Saskatoon dog owner looking for witnesses after pet killed in dog attack at off-leash park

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WATCH: A Saskatoon dog owner said her dog was killed by two others at the Sutherland dog park; she's looking for witnesses, and to ensure the dogs never return to an off-leash park – Nov 25, 2021

A Saskatoon dog owner is looking for witnesses after her beloved companion was killed in a dog attack at an off-leash park.

On Tuesday, Blossom De Bruin brought her 12-year-old dog, Jax, to Sutherland dog park. The pair would go several times a week. She thought Tuesday would be a normal afternoon walk.

“We had just entered the park and two bigger dogs came running accords and it just happened so fast,” said De Bruin.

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She said she tried to pull the dogs — which appeared to be two pit bull-type breeds — off Jax.

“One of the dogs had him by the neck and the other one had him by the abdomen and that dog eventually lifted him up and shook him back and forth in his mouth and his abdomen ripped open,” she said.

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De Bruin rushed Jax to the vet hospital, but his injuries were too severe and he died on the surgery table.

It still doesn’t feel real to her, she said.

“I saw him after he passed and I held him and I said goodbye,” she said.

“I know I saw him like that but I still expect to see him when I come into the house, and it’s still really weird to not have him around.”

De Bruin is a veterinary student at the Western College of Veterinary Medicine. She moved with Jax from B.C. to finish her schooling.

“I’ve worked with animals and I’ve seen some pretty awful stuff but it’s just different when it’s your own,” she said.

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Animal Control is investigating the incident. Under Saskatoon’s dangerous animals bylaw, the dog owner could have to muzzle and leash their dogs, or microchip them, and not bring them to off-leash dog parks.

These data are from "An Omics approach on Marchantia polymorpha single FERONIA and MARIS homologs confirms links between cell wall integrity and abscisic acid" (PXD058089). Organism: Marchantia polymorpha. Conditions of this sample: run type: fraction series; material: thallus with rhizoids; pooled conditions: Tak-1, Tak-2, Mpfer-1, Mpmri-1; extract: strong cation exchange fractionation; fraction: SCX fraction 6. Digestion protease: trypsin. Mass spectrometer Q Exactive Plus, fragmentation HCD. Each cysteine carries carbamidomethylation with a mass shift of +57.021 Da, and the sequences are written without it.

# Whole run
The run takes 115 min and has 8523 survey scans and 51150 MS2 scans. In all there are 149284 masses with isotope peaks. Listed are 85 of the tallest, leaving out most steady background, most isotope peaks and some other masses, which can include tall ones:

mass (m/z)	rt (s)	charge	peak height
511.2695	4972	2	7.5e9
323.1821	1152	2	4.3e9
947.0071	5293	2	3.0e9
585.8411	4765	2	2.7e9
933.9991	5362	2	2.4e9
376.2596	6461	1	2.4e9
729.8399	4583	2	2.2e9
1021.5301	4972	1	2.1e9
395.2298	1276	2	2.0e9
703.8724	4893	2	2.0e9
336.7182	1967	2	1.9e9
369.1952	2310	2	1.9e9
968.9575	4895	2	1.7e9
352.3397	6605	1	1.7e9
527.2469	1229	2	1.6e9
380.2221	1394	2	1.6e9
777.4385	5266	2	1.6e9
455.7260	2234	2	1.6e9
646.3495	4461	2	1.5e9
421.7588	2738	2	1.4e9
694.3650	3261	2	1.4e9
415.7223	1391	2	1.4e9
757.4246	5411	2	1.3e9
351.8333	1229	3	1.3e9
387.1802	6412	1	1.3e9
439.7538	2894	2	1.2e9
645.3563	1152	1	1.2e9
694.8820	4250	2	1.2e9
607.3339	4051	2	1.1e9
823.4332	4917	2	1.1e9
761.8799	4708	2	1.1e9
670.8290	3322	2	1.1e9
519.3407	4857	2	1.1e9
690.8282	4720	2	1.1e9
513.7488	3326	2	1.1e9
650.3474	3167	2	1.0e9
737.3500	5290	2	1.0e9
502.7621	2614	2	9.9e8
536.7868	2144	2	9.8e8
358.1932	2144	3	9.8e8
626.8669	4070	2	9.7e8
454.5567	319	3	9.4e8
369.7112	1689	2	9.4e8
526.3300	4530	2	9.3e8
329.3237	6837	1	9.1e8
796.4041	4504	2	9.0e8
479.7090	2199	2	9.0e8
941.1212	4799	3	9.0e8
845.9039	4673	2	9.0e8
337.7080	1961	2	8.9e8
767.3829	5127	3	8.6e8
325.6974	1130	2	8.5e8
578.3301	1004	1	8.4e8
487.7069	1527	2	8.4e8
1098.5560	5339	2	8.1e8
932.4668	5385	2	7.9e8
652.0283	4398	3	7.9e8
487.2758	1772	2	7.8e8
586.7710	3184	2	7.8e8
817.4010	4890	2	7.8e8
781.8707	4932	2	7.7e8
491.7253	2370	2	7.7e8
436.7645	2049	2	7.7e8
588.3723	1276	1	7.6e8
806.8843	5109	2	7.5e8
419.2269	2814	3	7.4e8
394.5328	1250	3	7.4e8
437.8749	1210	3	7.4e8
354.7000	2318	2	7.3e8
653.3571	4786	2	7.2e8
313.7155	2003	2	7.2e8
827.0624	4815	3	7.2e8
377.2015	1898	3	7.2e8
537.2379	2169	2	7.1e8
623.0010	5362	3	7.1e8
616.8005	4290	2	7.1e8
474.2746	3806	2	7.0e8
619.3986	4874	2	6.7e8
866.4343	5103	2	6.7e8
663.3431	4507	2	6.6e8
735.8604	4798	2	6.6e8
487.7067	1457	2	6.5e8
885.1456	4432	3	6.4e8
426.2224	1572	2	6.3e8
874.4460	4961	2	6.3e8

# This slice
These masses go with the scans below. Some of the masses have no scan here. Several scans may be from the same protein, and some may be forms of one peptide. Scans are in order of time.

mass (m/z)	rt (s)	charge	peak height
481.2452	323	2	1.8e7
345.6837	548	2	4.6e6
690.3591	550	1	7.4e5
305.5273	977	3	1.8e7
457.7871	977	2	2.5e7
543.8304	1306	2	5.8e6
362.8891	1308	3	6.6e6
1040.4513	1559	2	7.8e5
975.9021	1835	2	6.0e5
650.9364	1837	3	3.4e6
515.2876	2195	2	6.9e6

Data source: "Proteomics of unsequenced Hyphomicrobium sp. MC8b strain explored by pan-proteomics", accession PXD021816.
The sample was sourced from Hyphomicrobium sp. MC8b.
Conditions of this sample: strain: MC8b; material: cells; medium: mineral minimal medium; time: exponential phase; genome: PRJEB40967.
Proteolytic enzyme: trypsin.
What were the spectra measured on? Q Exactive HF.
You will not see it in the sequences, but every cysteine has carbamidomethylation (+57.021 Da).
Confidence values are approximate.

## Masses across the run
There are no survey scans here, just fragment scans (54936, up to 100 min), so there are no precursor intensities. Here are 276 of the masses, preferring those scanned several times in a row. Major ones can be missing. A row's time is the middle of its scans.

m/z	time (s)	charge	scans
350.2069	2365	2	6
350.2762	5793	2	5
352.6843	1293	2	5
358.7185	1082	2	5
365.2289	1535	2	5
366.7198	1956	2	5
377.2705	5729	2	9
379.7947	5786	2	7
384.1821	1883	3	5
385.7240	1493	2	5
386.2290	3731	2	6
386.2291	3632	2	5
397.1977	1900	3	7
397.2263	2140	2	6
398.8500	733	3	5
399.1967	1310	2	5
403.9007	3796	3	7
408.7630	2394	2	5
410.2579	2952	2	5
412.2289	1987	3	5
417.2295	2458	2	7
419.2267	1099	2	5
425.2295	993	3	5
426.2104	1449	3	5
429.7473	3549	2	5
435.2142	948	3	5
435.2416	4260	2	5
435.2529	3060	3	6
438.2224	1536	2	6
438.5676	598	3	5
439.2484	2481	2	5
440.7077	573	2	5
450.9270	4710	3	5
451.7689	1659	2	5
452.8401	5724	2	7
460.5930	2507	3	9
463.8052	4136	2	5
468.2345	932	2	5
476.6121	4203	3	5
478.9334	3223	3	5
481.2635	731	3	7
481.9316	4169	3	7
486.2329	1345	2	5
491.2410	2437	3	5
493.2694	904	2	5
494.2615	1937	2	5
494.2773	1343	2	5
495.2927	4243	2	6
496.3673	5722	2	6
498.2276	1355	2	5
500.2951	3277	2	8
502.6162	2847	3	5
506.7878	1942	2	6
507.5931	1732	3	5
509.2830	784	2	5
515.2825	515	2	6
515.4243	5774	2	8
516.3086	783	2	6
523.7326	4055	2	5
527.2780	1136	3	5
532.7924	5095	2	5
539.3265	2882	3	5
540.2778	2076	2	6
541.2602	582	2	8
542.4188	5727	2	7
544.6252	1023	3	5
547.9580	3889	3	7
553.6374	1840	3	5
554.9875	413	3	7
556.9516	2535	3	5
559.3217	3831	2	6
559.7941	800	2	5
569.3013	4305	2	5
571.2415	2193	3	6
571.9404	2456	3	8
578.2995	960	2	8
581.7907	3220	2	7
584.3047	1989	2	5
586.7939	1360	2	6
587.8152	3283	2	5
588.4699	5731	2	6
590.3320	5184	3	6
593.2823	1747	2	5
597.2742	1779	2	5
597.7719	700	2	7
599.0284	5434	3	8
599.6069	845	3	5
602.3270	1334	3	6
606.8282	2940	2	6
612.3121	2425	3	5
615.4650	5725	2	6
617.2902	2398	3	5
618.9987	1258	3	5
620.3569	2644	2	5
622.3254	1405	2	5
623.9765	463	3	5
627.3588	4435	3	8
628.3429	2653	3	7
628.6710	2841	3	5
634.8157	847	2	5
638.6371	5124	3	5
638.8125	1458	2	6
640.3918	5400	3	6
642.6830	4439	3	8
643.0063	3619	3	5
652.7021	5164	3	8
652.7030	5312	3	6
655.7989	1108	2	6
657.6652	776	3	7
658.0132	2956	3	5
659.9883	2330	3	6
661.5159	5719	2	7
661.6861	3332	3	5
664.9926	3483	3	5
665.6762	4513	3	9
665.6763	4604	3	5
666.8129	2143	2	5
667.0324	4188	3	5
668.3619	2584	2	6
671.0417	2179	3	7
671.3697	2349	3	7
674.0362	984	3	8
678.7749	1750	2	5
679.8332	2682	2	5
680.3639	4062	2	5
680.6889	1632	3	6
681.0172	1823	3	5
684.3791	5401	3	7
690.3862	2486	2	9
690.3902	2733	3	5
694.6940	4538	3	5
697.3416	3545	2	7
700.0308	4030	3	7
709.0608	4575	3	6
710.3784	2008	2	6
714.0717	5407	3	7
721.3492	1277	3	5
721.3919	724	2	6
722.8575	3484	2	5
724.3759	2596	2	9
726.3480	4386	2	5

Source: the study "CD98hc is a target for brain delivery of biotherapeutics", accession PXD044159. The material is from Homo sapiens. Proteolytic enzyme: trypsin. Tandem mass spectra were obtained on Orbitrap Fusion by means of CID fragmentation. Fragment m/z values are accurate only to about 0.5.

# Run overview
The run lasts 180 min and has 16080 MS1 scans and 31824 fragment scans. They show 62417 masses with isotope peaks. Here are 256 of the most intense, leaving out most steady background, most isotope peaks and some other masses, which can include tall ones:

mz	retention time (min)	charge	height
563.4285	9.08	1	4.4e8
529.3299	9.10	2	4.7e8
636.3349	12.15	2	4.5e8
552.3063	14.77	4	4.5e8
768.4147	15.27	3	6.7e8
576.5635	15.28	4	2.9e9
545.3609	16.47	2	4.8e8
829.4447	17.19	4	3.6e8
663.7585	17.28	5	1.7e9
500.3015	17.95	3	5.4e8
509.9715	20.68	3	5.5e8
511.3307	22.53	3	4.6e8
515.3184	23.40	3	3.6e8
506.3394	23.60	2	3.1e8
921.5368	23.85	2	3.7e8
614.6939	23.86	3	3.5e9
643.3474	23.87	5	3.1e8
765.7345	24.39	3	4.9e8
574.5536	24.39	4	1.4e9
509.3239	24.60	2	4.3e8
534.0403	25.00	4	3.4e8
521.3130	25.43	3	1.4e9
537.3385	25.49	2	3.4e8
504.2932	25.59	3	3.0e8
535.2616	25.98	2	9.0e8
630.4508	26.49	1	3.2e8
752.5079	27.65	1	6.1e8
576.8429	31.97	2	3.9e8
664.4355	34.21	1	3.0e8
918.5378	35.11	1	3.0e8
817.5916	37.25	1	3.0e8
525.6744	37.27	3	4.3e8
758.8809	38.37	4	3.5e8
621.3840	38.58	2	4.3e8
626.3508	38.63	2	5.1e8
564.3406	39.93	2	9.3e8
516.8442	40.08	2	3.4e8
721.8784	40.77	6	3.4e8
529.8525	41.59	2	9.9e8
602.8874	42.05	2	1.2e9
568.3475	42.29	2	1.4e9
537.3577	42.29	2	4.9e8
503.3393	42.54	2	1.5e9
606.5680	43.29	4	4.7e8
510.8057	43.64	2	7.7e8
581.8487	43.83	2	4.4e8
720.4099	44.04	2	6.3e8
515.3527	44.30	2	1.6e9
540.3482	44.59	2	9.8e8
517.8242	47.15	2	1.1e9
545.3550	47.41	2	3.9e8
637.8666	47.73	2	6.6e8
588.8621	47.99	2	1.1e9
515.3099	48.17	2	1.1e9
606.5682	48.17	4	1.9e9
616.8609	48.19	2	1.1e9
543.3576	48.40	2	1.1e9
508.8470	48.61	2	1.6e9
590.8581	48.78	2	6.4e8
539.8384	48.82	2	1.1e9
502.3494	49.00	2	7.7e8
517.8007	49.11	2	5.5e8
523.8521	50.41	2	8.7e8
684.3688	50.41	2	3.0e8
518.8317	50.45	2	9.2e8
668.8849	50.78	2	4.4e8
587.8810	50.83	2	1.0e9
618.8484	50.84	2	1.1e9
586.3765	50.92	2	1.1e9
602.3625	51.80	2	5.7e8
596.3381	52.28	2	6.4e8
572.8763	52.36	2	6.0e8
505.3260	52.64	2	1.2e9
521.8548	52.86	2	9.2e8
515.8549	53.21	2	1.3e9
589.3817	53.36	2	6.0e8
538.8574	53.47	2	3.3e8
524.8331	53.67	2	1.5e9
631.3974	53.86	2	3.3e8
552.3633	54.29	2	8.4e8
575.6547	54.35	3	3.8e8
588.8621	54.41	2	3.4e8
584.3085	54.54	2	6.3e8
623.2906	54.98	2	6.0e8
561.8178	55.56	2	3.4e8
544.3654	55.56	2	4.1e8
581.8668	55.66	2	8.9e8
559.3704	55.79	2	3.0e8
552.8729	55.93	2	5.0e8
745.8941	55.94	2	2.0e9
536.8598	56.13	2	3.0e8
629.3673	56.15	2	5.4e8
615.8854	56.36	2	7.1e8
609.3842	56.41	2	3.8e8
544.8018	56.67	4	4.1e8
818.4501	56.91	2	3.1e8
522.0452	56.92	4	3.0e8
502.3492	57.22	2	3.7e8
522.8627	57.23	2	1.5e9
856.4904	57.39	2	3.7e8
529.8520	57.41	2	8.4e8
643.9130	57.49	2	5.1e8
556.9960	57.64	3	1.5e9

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They could also face a $10,000 fine and the Court could order the dogs “be destroyed or any other measure that it considers appropriate”, according to the bylaw.

Gerry Bonsal comes to the park with his dog, Claire, quite often. He heard about the attack.

“We commented when we came here, ‘This is as few cars as I’ve seen here in a long time,’” he said. “My wife was kind of tentative about coming here even though our dog is a little larger.”

He said if an owner can’t control their dog, they shouldn’t be coming to off-leash parks.

“Dogs run loose here,” he said.

“There’s a lot of children that are out here and they’re playing with dogs, dogs are running up to them, and if these dogs are as vicious as what appears to be … I am concerned about children’s safety here.”

Jason Boehr brings his puppy, Bella, to the park. He agrees owners need to get control of their animals before taking them to more public areas like Sutherland.

“If a dog is violent it needs to be leashed up,” he said.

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Owner of dog that allegedly attacked teen speaks about incident – Nov 11, 2021

De Bruin said she wants to make sure the dogs that killed Jax don’t come back to off-leash dog parks.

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“I just think it’s really important to preserve these parks as a place that people and their pets can come and feel safe and have fun and not have to worry that your best friend might get killed right in front of you,” she said.

De Bruin remembers Jax as “the most versatile dog.” The pair would do many things together.

“He just wanted to be around me and that’s all that mattered. If I was there, he was fine,” De Bruin said.

“He didn’t care whether I was sleeping all day or whether we were hiking or even he flew on the plane with me a lot … he was just so calm because whenever he was with me that was all he ever needed.”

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A Go Fund Me was set up for De Bruin to cover veterinary costs. It’s raised more than $5,700 as of Thursday afternoon.

The money will also go toward any legal fees against the other dog owner. De Bruin said she plans to seek damages. She’s also asking any witnesses to get in touch with her, or to contact Animal Control. Her case number is on the GoFundMe page.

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Any remaining money will go to an emergency fund in Jax’s honour at the Western College of Veterinary Medicine to help cover costs for animals in emergent need of care who don’t have owners, or whose owners can’t afford it.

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